The untold truth of Hulk Hogan

There was a time when calling Hulk Hogan a wrestling legend elevated the meaning of the word "legend." Portrayed as the world's greatest world-beater in the 1980s and early '90s, Hogan boasted a herculean physique, unstoppable optimism, and a faithful following of Hulkamaniacs who believed in his four "demandments" to train, pray, take vitamins, and believe in themselves. Most of all, they believed in him.

No obstacle was too big for the Hulkster, not even Andre the Giant. Hogan mopped the floor with the dirtiest player in the game, Ric Flair, and made "Million Dollar Man" Ted DiBiase pay the price for moral bankruptcy. But as Harvey Dent said in The Dark Knight, you either die a hero or live long enough to see yourself become the villain. After years of practically being a comic book superhero in WWE, Hogan came to be seen as a two-faced megalomaniac.

In WCW, Hogan did the unthinkable and turned heel, and at TNA he turned heel again. But when his real-life villainy came to light, Hogan turned into a pariah. As details of his private life became public, it became clear that wrestling's one-time superhero was super flawed. But that's partly what makes Hulk Hogan super interesting.

He used to be terrified of pro wrestlers

In his hip-hop diss track "Be a Man," "Macho Man" Randy Savage basically accuses Hulk Hogan of shaking in his yellow boots at the thought of even being in the same room as Savage. We can't verify that claim, but we can say that as a youngster the Hulkster would have been petrified of Macho Man.

Speaking with Vice, Hogan revealed that "growing up, even in high school," he "was scared to death" of pro wrestlers. Back then wrestling wasn't viewed like a sports-themed action movie but like a no-holds-barred environment where the performers were ruthless bruisers who could break your finger for calling the sport fake. According to Hogan, wrestlers really got away with those things because there weren't cell phones everywhere to capture it. He had no interest in being one of those guys. In fact, he didn't like sports in general.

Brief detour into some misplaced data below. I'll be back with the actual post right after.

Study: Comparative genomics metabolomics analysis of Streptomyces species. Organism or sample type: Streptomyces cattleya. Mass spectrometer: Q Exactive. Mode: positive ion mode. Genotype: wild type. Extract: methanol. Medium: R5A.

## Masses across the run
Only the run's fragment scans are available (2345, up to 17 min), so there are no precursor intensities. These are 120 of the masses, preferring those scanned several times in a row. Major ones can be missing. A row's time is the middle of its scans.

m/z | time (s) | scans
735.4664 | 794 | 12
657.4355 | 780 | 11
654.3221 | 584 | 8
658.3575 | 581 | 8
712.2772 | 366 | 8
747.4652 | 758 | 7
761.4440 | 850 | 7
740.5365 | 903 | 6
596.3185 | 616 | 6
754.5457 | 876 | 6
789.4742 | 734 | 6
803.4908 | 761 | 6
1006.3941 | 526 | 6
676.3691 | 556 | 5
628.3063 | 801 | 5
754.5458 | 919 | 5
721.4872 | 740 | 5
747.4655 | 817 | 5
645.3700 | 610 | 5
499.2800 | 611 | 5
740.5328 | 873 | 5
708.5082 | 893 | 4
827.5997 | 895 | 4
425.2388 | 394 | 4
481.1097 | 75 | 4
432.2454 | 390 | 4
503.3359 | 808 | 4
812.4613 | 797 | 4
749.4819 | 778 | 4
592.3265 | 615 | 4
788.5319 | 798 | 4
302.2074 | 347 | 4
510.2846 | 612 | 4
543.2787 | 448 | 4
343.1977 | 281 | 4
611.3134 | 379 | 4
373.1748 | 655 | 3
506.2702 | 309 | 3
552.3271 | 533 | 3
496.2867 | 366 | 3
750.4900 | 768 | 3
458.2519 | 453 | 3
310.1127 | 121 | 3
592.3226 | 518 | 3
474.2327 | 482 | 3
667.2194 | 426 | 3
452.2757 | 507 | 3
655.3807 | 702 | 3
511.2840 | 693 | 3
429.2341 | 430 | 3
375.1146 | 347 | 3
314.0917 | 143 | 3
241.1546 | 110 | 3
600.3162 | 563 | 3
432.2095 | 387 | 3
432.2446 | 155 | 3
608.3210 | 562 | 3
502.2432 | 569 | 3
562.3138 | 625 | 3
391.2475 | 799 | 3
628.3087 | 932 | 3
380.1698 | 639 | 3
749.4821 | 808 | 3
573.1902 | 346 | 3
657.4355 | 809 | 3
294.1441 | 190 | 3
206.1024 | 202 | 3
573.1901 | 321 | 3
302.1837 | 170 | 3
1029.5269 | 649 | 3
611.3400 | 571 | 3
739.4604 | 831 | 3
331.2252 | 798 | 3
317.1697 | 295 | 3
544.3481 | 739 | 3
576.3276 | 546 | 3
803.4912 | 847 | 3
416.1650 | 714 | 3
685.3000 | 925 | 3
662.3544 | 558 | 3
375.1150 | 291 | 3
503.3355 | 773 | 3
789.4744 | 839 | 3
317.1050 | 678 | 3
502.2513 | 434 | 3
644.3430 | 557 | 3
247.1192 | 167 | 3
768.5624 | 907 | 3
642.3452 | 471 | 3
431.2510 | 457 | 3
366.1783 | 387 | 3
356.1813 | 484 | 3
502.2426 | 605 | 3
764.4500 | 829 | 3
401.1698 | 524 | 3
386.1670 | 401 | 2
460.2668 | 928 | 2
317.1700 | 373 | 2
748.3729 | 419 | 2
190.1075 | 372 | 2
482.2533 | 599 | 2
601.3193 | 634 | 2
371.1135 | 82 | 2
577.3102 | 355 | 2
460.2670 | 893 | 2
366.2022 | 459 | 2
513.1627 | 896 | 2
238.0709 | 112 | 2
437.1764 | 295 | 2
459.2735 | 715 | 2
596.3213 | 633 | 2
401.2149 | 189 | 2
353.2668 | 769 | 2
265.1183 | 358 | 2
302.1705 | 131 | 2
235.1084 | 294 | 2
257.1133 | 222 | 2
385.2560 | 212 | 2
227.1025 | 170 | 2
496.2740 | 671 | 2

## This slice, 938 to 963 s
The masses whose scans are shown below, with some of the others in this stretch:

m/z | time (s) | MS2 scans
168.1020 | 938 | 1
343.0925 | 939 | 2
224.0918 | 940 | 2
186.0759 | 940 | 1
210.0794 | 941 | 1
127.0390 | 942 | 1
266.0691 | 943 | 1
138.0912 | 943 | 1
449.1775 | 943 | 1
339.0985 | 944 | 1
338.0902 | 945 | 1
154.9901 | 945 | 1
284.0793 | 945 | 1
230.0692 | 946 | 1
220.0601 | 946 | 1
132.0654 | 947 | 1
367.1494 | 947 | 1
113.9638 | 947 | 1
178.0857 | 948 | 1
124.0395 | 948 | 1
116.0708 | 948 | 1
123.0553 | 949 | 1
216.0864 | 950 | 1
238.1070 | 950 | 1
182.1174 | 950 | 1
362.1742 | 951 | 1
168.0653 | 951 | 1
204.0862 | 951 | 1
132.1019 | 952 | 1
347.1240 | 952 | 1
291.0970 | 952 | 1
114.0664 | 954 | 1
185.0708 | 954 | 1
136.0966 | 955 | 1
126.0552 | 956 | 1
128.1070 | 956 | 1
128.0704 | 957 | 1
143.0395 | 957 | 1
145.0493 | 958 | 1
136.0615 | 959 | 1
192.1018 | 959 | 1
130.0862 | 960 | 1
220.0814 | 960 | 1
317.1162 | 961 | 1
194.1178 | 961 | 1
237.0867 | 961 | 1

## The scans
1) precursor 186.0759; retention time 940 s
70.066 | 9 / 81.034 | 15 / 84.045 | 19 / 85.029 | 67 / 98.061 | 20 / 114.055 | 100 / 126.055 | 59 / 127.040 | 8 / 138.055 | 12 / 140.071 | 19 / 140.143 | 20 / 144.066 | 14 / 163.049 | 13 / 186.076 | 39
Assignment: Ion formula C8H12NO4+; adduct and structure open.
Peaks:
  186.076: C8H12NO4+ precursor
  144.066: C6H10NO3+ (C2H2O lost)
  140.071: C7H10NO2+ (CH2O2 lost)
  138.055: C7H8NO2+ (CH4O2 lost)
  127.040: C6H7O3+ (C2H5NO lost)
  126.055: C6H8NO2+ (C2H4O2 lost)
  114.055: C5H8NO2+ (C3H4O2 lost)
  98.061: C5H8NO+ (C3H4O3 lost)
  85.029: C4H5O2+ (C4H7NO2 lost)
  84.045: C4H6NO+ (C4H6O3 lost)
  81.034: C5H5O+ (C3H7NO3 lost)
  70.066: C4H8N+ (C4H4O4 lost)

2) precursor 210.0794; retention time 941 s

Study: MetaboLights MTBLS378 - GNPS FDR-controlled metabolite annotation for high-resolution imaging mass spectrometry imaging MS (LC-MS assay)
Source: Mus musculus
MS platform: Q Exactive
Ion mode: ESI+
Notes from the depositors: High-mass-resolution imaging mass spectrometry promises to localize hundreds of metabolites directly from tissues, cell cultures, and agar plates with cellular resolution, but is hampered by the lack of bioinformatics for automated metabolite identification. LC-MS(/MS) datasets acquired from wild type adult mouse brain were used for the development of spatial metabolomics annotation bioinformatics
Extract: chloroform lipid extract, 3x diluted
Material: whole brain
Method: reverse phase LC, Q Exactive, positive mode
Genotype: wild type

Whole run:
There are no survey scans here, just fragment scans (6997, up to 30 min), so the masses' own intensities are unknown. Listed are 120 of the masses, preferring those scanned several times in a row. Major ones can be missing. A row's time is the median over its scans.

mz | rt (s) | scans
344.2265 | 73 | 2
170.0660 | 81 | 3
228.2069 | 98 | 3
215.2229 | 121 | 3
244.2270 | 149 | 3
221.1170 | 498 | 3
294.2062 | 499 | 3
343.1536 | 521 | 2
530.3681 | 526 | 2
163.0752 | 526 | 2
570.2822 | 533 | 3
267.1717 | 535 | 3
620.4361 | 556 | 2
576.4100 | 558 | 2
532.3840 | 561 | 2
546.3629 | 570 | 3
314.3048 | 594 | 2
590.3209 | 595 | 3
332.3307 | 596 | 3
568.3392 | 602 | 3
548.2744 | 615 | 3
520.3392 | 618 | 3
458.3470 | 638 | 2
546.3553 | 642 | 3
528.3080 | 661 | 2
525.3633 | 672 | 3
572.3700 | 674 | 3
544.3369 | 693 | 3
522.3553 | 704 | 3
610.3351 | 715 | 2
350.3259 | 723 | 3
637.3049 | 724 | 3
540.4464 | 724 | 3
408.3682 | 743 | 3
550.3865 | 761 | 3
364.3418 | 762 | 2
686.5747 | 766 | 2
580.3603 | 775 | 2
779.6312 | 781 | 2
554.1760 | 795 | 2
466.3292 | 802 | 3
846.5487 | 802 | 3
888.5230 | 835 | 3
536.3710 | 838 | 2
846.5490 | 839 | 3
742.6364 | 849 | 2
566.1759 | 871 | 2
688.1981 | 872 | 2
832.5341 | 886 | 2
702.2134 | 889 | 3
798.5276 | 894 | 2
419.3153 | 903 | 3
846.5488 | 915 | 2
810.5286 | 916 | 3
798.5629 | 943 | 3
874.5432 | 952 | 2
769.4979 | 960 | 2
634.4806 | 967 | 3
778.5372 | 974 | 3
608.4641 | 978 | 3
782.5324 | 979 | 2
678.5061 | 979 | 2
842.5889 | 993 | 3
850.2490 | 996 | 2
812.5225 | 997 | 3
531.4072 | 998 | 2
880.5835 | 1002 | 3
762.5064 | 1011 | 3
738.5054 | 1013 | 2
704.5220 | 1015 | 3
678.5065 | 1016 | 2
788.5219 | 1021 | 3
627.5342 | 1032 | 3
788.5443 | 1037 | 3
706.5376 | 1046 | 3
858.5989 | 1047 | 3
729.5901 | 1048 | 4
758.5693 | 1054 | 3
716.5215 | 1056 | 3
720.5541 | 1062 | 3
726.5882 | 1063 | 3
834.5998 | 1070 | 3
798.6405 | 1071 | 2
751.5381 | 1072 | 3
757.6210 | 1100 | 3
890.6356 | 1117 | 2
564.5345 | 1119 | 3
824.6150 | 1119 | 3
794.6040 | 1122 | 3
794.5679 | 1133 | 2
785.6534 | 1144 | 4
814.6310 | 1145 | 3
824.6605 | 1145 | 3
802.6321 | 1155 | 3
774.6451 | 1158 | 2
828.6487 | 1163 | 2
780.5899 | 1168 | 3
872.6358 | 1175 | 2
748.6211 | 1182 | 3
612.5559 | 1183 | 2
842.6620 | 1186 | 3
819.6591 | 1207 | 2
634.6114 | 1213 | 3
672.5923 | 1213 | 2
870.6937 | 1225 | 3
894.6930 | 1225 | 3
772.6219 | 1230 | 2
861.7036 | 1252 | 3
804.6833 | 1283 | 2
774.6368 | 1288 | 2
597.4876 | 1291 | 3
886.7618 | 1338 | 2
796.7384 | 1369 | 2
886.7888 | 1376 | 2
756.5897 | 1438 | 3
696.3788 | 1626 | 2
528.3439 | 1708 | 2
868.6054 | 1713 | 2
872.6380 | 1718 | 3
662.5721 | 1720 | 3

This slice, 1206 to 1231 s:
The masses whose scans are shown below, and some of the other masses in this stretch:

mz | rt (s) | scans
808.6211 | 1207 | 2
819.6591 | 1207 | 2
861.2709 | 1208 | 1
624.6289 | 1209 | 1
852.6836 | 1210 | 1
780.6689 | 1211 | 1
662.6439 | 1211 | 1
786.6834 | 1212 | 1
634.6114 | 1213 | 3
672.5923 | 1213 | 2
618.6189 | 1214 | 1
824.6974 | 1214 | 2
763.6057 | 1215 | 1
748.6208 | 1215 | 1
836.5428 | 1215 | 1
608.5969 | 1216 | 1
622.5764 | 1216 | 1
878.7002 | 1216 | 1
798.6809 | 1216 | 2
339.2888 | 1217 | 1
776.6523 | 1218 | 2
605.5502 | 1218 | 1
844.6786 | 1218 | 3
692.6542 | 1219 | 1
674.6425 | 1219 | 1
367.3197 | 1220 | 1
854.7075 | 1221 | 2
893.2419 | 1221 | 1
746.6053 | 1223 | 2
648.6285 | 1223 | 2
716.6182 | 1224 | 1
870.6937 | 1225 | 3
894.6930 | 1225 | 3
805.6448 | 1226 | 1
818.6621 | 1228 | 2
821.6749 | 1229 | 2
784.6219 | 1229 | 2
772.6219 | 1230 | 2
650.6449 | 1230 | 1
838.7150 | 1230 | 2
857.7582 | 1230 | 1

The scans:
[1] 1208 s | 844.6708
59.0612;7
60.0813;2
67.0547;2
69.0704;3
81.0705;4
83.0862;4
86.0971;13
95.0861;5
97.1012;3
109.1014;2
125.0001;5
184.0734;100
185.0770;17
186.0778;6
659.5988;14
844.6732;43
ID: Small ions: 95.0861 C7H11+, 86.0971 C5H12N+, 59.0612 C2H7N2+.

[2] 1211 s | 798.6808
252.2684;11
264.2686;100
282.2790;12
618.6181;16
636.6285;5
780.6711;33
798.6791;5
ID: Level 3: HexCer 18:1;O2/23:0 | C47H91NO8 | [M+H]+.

Hogan was interested in music and weightlifting. After dropping out of college he played bass guitar for multiple rock bands. Through music he discovered that he loved entertaining people, and at one of his music shows, sports entertainment discovered him. Per the Chicago Tribune, wrestling's famous Brisco brothers noticed the 6-foot-8 Hogan strumming "what looked like a toothpick in his hands." They convinced him to give wrestling a try, and Hogan's instructor broke his leg on the first day of training. So maybe his childhood fear was justified.

He put three stuntmen in the hospital while filming 'Rocky III'

A childhood friend of Hogan once called him "a great big loaf of bread" with "a heart of gold." But to Sylvester Stallone, Hogan was a big, beefy dude who belonged on the silver screen. After seeing the wrestler on television, Stallone cast him in Rocky III, which co-starred Hogan's future tag team partner, Mr. T .

Much like Mr. T, Hogan played a villain in the movie (and both would be heroes at the first ever WrestleMania). Hogan played "Thunderlips," an arrogant barbarian of a wrestler who wildy attacks Rocky and security guards like a hulking maniac during a charity match. The sequence was a fun addition to the movie but not so fun to film for Stallone and the stuntmen who had to take beatings from Hogan. Stallone wrote, "I remember a violent move where he threw me into the corner, charged across the ring like an ENRAGED bull and leaped so amazingly high above me, that his shinbone actually came down [like a] giant tree on my collarbone , and I tumbled to the floor."